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Topic: Eq presets - Please give your professional advice (Read 2002 times) previous topic - next topic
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Eq presets - Please give your professional advice

Hi,
I want to show you the preset I use for my Altec-Lansing speakers (2 + subwoofer).
I just want to know if it's badly made in the sense of clipping sound.
I've heard lots of things about it, that we should cut frequencies instead of boost them.
What's the real difference of both things?
Could you give me some advice of how to make a good eq preset?
I am not talking about the frequencies to change but the way to make it.
Thanks

Link here:
http://img89.imageshack.us/img89/8881/eqdw5.jpg

Eq presets - Please give your professional advice

Reply #1
Boosting certain frequency bands may lead to clipping. As your maximum boost on any slider is +6dB, lower all sliders by 6dB so they all sit below 0dB.

Cheers, Slipstreem. 

 

Eq presets - Please give your professional advice

Reply #2
Quote
As your maximum boost on any slider is +6dB, lower all sliders by 6dB so they all sit below 0dB.
  Right...  Keep the same EQ "shape", but with the sliders lowered.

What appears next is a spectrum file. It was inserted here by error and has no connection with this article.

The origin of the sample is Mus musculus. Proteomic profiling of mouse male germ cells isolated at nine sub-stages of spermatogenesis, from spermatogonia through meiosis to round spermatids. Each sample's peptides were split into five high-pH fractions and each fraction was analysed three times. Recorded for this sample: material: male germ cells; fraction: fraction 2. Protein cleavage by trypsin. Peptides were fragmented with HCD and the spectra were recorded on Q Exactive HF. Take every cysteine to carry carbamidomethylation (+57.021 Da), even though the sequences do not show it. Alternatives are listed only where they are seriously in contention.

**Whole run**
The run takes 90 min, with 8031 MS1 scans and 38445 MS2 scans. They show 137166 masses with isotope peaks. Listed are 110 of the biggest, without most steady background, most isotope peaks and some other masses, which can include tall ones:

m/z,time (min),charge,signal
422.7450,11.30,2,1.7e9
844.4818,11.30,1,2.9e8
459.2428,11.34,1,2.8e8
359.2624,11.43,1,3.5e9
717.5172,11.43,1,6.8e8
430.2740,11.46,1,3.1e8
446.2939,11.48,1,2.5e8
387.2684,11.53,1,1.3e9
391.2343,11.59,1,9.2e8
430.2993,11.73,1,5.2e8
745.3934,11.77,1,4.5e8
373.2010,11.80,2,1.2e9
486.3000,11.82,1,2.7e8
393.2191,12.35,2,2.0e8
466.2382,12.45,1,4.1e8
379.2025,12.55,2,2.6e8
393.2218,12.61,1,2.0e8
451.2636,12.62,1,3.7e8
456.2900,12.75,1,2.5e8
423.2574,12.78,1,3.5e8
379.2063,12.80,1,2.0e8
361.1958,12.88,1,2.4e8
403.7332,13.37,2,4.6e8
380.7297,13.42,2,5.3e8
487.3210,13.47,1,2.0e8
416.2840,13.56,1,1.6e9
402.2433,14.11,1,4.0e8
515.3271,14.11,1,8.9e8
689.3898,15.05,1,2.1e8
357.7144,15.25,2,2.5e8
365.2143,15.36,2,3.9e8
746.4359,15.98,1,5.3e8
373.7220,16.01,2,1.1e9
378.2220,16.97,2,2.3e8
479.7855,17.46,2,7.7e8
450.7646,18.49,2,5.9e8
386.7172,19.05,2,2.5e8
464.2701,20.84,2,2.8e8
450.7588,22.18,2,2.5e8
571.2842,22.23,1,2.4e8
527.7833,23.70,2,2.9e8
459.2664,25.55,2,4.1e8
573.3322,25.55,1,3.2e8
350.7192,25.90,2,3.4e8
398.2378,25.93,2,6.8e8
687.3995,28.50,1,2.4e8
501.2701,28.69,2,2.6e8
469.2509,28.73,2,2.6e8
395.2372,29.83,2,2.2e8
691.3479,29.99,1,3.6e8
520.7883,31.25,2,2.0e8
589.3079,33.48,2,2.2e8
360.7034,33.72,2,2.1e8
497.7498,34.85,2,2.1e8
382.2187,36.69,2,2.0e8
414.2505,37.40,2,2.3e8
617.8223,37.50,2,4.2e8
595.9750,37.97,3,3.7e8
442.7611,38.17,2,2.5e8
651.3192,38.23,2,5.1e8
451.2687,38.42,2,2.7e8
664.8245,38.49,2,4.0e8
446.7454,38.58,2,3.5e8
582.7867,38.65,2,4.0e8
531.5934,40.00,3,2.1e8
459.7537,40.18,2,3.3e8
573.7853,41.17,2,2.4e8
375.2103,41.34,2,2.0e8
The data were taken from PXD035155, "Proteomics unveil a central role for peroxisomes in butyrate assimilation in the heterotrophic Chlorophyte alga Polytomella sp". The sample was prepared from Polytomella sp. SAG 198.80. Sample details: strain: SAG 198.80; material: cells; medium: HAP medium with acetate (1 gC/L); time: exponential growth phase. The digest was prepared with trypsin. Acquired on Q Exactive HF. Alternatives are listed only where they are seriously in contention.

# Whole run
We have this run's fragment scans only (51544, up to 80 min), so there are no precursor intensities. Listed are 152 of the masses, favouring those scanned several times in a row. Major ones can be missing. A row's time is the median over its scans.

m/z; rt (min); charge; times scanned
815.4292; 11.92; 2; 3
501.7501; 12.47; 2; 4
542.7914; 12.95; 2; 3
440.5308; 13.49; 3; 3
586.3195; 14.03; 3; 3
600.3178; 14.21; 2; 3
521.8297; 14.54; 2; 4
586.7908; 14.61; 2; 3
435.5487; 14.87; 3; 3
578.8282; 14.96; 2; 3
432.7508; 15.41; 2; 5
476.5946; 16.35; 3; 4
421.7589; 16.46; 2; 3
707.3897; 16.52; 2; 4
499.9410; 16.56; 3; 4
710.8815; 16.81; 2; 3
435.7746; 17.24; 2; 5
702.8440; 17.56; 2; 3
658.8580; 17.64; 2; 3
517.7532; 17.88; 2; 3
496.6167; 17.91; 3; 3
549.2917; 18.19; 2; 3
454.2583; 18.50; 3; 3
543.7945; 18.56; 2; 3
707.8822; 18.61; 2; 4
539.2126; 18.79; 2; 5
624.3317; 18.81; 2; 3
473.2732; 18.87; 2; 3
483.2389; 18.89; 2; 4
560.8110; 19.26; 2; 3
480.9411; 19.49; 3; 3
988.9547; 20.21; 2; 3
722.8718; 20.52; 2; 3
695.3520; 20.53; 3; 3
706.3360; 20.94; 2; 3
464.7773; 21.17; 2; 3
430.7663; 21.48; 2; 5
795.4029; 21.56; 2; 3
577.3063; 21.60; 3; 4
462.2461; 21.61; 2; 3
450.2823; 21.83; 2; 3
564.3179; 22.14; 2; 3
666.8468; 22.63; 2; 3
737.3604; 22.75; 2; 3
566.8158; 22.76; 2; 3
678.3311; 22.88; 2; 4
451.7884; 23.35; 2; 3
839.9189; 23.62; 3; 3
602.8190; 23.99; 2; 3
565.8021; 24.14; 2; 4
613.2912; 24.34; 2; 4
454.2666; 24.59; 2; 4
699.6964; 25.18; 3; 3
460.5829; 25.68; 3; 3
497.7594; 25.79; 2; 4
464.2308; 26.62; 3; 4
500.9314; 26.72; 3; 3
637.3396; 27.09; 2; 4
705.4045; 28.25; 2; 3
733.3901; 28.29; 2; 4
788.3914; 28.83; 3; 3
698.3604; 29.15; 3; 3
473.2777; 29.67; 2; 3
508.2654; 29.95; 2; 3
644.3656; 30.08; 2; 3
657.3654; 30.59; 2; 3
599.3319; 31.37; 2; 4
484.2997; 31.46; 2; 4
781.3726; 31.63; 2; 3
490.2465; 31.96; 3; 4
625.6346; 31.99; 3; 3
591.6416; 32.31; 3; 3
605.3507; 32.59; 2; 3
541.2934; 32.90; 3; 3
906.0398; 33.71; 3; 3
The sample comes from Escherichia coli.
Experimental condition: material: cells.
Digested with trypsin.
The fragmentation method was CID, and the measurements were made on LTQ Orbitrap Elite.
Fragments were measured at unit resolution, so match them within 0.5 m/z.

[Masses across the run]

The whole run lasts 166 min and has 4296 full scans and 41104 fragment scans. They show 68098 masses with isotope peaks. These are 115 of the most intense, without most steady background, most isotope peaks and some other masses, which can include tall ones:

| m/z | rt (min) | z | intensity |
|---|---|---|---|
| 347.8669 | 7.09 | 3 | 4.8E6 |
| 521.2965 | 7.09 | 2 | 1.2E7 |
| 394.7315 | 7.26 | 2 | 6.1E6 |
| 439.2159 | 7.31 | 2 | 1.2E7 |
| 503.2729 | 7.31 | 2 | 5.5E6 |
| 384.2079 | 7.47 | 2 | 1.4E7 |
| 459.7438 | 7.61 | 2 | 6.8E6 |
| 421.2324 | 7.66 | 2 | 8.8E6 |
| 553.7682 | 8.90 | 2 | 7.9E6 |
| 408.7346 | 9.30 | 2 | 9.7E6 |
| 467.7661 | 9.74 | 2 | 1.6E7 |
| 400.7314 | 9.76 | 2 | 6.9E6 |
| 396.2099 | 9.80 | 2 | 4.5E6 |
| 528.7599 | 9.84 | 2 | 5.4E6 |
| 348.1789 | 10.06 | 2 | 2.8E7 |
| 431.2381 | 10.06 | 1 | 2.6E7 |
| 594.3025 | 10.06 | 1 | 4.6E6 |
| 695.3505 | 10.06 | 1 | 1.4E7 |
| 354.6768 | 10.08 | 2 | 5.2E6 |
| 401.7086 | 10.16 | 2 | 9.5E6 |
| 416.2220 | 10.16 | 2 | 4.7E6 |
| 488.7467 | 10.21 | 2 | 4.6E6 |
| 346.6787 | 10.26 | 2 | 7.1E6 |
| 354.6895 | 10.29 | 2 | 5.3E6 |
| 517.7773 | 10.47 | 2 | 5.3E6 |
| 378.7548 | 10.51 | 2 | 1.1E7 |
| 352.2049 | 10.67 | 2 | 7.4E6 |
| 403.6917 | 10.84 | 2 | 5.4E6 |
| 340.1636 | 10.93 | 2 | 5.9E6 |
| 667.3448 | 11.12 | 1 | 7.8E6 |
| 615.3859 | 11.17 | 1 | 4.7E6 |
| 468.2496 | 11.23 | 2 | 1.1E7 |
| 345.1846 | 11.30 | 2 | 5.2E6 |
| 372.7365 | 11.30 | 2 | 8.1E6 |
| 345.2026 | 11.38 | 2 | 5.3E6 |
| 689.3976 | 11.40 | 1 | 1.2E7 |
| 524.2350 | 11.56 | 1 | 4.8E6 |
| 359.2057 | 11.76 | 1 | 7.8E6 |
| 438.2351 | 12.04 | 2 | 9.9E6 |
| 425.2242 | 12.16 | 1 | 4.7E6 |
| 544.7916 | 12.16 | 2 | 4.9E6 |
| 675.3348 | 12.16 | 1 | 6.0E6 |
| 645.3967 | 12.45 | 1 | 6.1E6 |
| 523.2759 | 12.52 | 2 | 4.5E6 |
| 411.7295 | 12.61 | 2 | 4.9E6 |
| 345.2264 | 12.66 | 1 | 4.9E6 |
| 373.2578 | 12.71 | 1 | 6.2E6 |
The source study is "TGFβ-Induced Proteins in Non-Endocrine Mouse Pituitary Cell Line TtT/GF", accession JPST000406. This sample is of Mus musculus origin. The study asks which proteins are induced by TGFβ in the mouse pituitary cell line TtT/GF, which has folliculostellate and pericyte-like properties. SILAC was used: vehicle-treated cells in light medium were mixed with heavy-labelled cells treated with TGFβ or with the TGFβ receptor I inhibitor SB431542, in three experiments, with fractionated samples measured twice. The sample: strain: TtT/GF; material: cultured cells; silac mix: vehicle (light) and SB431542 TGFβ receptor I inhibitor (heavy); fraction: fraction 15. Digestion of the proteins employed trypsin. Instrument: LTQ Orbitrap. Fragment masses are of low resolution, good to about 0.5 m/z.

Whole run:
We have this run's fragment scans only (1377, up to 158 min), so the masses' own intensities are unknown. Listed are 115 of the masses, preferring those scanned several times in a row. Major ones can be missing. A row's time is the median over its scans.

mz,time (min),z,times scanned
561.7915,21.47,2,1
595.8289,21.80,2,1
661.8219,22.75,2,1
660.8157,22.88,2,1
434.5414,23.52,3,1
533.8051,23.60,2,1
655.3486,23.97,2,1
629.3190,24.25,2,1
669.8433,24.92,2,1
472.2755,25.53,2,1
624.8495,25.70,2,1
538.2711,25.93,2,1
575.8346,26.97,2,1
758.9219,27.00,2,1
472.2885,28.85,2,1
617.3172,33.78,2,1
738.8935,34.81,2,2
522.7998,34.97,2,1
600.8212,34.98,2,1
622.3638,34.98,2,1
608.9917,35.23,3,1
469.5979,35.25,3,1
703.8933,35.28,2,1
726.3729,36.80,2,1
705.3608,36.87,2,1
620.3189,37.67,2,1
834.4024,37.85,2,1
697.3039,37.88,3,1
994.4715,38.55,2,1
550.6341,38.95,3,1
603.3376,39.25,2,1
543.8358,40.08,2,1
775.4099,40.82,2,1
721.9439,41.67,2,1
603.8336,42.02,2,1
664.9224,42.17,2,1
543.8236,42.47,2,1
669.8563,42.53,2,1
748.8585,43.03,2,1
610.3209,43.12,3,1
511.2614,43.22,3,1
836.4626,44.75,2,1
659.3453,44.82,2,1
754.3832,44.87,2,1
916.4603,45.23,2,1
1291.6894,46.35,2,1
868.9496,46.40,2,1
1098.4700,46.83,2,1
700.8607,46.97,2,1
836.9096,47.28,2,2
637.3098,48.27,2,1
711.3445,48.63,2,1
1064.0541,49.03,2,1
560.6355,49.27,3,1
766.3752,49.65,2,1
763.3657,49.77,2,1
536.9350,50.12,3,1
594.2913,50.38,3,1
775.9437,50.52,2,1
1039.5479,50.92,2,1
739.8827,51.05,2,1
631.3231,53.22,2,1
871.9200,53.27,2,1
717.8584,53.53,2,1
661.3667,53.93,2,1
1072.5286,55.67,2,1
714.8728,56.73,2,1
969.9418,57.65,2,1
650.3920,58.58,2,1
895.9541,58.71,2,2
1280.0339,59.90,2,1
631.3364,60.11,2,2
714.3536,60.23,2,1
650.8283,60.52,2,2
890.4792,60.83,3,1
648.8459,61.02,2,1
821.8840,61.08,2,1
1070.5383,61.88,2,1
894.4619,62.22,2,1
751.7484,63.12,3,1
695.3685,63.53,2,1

Quote
I just want to know if it's badly made in the sense of clipping sound.  I've heard lots of things about it, that we should cut frequencies instead of boost them.
  It depends on the combination of your EQ and volume settings.  In your situation where you may be using some digital gain reduction, it might not be a problem.  Are you hearing any distortion? 

...I guess I'd say, "When in doubt, cut."  I think most pros follow the same guidelines, but sometimes you actually do need a boost.

Whenever you boost the gain, or the gain in a particular frequency band (with EQ) you have the potential for clipping.  Clipping is "flat topped waves" caused by trying to go above the analog or digital maximum.

For example, you can get analog clipping if you turn up the volume to the point where you're trying to push 110 Watts out of a 100 Watt amplifier.  This can happen even if you only cut frequencies with the equalizer...  Because after you cut the mid-frequencies, you'll turn-up the volume to compensate.  The net effect is that the bass and treble signal levels are boosted.  This a very common problem...  +6dB is double the signal level (or double the voltage), but 4 times the power (watts)! 

You'll get digital clipping if you try to go over the digital maximum.  For example, if you try to go higher than you can "count" with 16-bits.    In your case, the combination of real-time software EQ, your Windows mixer settings, and signal level, might drive the signal into digital clipping.

The "never boost" rule is most important when you're working with CD rips or MP3s which are usually already normalized (digitally maximized)..  and sometimes already clipped!    So, you'll usually get clipping if you try to (digitally) boost any frequencies, especially if you boost the bass.  (Although, since most audio editors use more than 16-bits, you can compensate by re-normalizing after you EQ, and before you re-save.)

Quote
What's the real difference of both things?
Well...  You could get the same results by boosting some frequencies and cutting the overall gain, or by cutting some frequencies and boosting overall gain.

 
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